Sine wave testing as been long abandoned because it doesn't resemble what speakers will have to reproduce in the real world, music.

The industry standard is to use pink noise with a 6db crest factor (allowing for peaks up to 6db over the average). This is why you topically see power ratings: continous, program and peak. Continous is the average power, peak is 6db above the average and program splits the difference.

Topically power testing to done monitoring voltage and amperage (current). Add power until the amperage halves which is when the resistance of the speaker has doubled and there is the 3db of power compression.

This only tests thermo power handling and does NOT account for any and all the other losses which is why everyother company only lists "calculated" numbers.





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Douglas R. Allen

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Re: 2010 JTR Growler does 2000 watts RMS?
« Reply #15 on: March 12, 2010, 07:16:03 pm »

Jeff Permanian wrote on Fri, 12 March 2010 12:59

Art Welter wrote on Wed, 10 March 2010 14:43

Felix,

The speaker's voice coil  probably handles around 500 watts RMS, capable of 6 dB peaks (2000 watts).

Art Welter



Even the previous model was more capable than that Smile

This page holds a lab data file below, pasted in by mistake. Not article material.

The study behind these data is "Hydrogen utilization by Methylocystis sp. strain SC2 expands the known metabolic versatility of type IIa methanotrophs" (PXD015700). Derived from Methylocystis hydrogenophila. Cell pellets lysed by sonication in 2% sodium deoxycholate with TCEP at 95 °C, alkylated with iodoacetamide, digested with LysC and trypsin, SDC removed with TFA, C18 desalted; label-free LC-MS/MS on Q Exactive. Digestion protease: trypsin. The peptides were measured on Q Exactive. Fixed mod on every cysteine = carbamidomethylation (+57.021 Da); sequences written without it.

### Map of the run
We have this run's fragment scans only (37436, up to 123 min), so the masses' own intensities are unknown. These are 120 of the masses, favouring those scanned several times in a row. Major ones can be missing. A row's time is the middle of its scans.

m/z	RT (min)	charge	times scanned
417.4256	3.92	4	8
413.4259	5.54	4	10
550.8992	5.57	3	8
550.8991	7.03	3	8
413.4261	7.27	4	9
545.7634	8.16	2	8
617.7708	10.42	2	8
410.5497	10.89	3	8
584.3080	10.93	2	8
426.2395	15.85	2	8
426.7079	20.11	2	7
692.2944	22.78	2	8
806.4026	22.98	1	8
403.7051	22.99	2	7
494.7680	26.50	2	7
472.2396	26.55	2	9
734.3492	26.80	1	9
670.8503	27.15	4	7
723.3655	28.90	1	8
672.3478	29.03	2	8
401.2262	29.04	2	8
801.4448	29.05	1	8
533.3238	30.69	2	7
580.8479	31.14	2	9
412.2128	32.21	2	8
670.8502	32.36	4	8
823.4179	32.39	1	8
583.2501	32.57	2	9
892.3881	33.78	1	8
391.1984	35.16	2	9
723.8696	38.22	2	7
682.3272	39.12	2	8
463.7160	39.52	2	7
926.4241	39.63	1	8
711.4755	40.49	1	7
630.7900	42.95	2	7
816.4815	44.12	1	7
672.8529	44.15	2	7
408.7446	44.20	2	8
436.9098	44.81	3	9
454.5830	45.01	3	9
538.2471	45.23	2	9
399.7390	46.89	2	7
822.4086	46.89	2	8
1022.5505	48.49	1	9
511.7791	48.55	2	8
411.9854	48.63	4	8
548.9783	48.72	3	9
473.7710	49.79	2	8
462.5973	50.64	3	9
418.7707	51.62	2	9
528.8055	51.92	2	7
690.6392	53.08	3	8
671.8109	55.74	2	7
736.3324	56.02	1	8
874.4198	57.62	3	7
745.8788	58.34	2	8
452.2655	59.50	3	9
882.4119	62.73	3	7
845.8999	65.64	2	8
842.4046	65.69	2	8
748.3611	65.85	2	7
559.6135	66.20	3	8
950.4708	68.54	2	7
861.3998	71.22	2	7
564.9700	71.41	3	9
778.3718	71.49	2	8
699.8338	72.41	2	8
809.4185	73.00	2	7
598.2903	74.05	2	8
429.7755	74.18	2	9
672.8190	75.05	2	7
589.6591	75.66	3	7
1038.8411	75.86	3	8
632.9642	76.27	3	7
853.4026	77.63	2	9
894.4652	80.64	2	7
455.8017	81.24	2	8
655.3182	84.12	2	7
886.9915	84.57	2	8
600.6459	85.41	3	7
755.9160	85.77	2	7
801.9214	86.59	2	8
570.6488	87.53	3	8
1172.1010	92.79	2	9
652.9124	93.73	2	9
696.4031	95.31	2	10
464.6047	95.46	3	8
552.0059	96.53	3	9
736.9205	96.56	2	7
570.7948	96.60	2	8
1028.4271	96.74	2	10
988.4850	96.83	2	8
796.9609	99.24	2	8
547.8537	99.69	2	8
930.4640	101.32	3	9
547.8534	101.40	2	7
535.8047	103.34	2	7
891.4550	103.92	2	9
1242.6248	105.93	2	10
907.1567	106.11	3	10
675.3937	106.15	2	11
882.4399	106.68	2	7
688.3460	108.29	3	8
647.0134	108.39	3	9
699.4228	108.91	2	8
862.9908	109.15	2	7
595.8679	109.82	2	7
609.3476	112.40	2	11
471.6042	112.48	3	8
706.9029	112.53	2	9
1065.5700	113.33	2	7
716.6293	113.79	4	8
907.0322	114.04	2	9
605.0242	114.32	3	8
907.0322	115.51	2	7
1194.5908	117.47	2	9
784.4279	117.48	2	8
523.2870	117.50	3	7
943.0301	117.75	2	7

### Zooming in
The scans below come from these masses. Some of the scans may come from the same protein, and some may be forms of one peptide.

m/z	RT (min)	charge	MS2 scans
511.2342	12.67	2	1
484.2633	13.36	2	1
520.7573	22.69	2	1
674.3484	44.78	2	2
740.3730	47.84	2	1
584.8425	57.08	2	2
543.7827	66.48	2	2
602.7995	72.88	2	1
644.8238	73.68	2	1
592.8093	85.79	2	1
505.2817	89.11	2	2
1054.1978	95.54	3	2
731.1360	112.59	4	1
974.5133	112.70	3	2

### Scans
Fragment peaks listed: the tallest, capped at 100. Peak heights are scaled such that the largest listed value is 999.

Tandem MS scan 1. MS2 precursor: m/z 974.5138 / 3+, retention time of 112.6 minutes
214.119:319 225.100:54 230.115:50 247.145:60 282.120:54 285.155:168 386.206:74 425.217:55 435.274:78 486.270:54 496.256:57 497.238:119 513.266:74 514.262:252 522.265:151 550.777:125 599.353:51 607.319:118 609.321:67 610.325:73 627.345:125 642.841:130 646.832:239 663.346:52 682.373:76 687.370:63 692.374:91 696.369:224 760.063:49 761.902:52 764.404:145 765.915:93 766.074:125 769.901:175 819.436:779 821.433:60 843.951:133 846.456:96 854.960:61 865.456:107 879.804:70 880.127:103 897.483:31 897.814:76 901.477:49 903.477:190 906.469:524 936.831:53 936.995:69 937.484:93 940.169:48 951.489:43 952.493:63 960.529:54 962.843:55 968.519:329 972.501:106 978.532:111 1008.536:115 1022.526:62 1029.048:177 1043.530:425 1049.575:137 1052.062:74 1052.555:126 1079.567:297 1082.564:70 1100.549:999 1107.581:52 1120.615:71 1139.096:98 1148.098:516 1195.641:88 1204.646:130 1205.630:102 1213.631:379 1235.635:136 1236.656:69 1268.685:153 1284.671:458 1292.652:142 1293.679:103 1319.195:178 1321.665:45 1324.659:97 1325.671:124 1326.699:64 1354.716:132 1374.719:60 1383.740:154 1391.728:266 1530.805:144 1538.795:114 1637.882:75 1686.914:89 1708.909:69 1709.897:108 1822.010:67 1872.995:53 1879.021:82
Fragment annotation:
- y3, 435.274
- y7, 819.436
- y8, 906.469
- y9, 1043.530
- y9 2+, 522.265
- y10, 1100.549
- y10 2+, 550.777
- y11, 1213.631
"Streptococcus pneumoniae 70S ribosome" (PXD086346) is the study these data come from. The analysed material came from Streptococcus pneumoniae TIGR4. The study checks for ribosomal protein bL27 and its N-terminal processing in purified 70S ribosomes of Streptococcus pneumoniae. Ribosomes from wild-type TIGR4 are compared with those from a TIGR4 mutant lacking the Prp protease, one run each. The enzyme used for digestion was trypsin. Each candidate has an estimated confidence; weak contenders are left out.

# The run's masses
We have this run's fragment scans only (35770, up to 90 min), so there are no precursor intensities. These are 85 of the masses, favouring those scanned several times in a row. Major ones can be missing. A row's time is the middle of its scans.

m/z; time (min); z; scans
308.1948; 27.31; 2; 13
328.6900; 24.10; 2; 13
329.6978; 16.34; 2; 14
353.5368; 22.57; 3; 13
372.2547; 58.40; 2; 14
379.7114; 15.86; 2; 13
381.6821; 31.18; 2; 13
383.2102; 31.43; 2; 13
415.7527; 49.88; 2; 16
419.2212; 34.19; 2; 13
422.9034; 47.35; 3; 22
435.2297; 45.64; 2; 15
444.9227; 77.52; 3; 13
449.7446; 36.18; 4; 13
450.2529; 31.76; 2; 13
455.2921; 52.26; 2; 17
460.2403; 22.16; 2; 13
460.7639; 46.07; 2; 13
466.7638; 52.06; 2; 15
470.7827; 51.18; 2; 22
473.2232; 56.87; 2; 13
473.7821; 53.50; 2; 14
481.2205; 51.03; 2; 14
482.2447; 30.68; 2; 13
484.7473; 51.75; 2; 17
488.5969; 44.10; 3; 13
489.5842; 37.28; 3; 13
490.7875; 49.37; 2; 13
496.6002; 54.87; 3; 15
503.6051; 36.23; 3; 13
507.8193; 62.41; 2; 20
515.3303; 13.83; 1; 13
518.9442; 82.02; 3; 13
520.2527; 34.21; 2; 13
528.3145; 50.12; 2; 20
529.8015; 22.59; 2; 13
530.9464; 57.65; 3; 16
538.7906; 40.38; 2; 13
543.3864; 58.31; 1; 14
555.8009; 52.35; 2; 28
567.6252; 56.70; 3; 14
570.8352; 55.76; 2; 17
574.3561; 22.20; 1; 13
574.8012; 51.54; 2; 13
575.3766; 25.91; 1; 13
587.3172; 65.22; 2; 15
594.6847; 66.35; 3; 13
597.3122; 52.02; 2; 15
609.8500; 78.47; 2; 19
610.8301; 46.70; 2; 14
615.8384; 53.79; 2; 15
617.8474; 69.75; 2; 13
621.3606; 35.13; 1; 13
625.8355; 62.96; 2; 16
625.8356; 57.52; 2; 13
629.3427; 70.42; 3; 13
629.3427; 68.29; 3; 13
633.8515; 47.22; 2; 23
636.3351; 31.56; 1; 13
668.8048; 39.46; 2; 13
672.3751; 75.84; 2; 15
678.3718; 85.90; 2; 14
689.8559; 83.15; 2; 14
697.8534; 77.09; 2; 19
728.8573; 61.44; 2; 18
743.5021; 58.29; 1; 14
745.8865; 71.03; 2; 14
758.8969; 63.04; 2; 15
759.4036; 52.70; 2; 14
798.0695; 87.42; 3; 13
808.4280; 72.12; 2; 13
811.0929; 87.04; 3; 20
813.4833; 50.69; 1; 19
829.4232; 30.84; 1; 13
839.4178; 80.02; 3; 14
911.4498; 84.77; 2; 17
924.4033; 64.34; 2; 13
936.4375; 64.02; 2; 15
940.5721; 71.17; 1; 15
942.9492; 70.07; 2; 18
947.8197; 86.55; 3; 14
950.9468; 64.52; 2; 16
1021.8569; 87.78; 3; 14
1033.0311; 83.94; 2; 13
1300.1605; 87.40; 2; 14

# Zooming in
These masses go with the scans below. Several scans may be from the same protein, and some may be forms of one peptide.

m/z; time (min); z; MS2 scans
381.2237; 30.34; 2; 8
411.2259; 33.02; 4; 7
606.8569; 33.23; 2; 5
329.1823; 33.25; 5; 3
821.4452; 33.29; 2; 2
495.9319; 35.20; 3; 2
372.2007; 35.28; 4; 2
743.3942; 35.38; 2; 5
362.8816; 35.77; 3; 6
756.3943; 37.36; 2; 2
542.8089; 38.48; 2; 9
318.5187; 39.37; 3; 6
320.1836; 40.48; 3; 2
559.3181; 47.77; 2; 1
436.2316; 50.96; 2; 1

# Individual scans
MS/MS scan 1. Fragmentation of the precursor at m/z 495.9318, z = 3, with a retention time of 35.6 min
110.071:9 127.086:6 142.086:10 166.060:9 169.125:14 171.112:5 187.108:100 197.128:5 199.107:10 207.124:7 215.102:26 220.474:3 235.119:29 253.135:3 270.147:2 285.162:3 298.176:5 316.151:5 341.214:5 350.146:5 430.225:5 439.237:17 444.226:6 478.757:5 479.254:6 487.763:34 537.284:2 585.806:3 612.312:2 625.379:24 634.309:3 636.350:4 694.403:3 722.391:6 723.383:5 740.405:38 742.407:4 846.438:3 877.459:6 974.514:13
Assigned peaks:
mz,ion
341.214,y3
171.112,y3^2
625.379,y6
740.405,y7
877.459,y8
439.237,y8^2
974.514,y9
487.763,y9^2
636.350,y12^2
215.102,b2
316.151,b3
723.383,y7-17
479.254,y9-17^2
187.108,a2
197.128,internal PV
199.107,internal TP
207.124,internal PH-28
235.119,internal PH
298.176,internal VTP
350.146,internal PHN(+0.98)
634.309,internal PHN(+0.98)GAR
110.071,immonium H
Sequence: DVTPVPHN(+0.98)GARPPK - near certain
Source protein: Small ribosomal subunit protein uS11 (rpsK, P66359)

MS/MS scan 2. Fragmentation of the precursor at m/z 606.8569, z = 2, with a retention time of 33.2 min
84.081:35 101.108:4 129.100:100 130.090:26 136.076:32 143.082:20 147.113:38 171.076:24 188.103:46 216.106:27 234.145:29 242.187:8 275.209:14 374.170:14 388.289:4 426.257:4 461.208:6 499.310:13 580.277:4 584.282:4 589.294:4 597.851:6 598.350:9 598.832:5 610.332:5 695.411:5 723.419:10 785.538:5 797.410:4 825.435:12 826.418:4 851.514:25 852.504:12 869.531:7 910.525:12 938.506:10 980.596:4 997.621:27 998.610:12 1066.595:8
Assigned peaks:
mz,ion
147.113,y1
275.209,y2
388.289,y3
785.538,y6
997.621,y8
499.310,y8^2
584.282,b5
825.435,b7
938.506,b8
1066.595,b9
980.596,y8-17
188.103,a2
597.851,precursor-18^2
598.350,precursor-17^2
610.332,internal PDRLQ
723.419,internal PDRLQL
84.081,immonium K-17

The new driver has 23mm of xmax (eachway, 46mm total linear) and nearly 3" peak to peak mechanical travel.


Jeff

Do the growlers you have on sale for $799 have the new drivers in them or is this the old driver stock being discontinued?

Thanks

Douglas R. Allen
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Jeff Permanian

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Re: 2010 JTR Growler does 2000 watts RMS?
« Reply #16 on: March 12, 2010, 07:26:31 pm »

Douglas R. Allen wrote on Fri, 12 March 2010 18:16


Jeff

Do the growlers you have on sale for $799 have the new drivers in them or is this the old driver stock being discontinued?

Thanks

Douglas R. Allen



New.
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Art Welter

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Re: 2010 JTR Growler does 2000 watts RMS?
« Reply #17 on: March 12, 2010, 08:13:14 pm »

Jeff Permanian wrote on Fri, 12 March 2010 16:40

I know my specs aren't like everyone else.



Answering the four questions I asked  in message #527890 would  be helpful to determine how you arrive at your specs, and what they mean.

I’m not looking for the “easy” answer, I explained what I thought your current specs meant to the OP, then you said “Even the previous model was more capable than that  Laughing ”.

Art Welter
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Jeff Permanian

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Re: 2010 JTR Growler does 2000 watts RMS?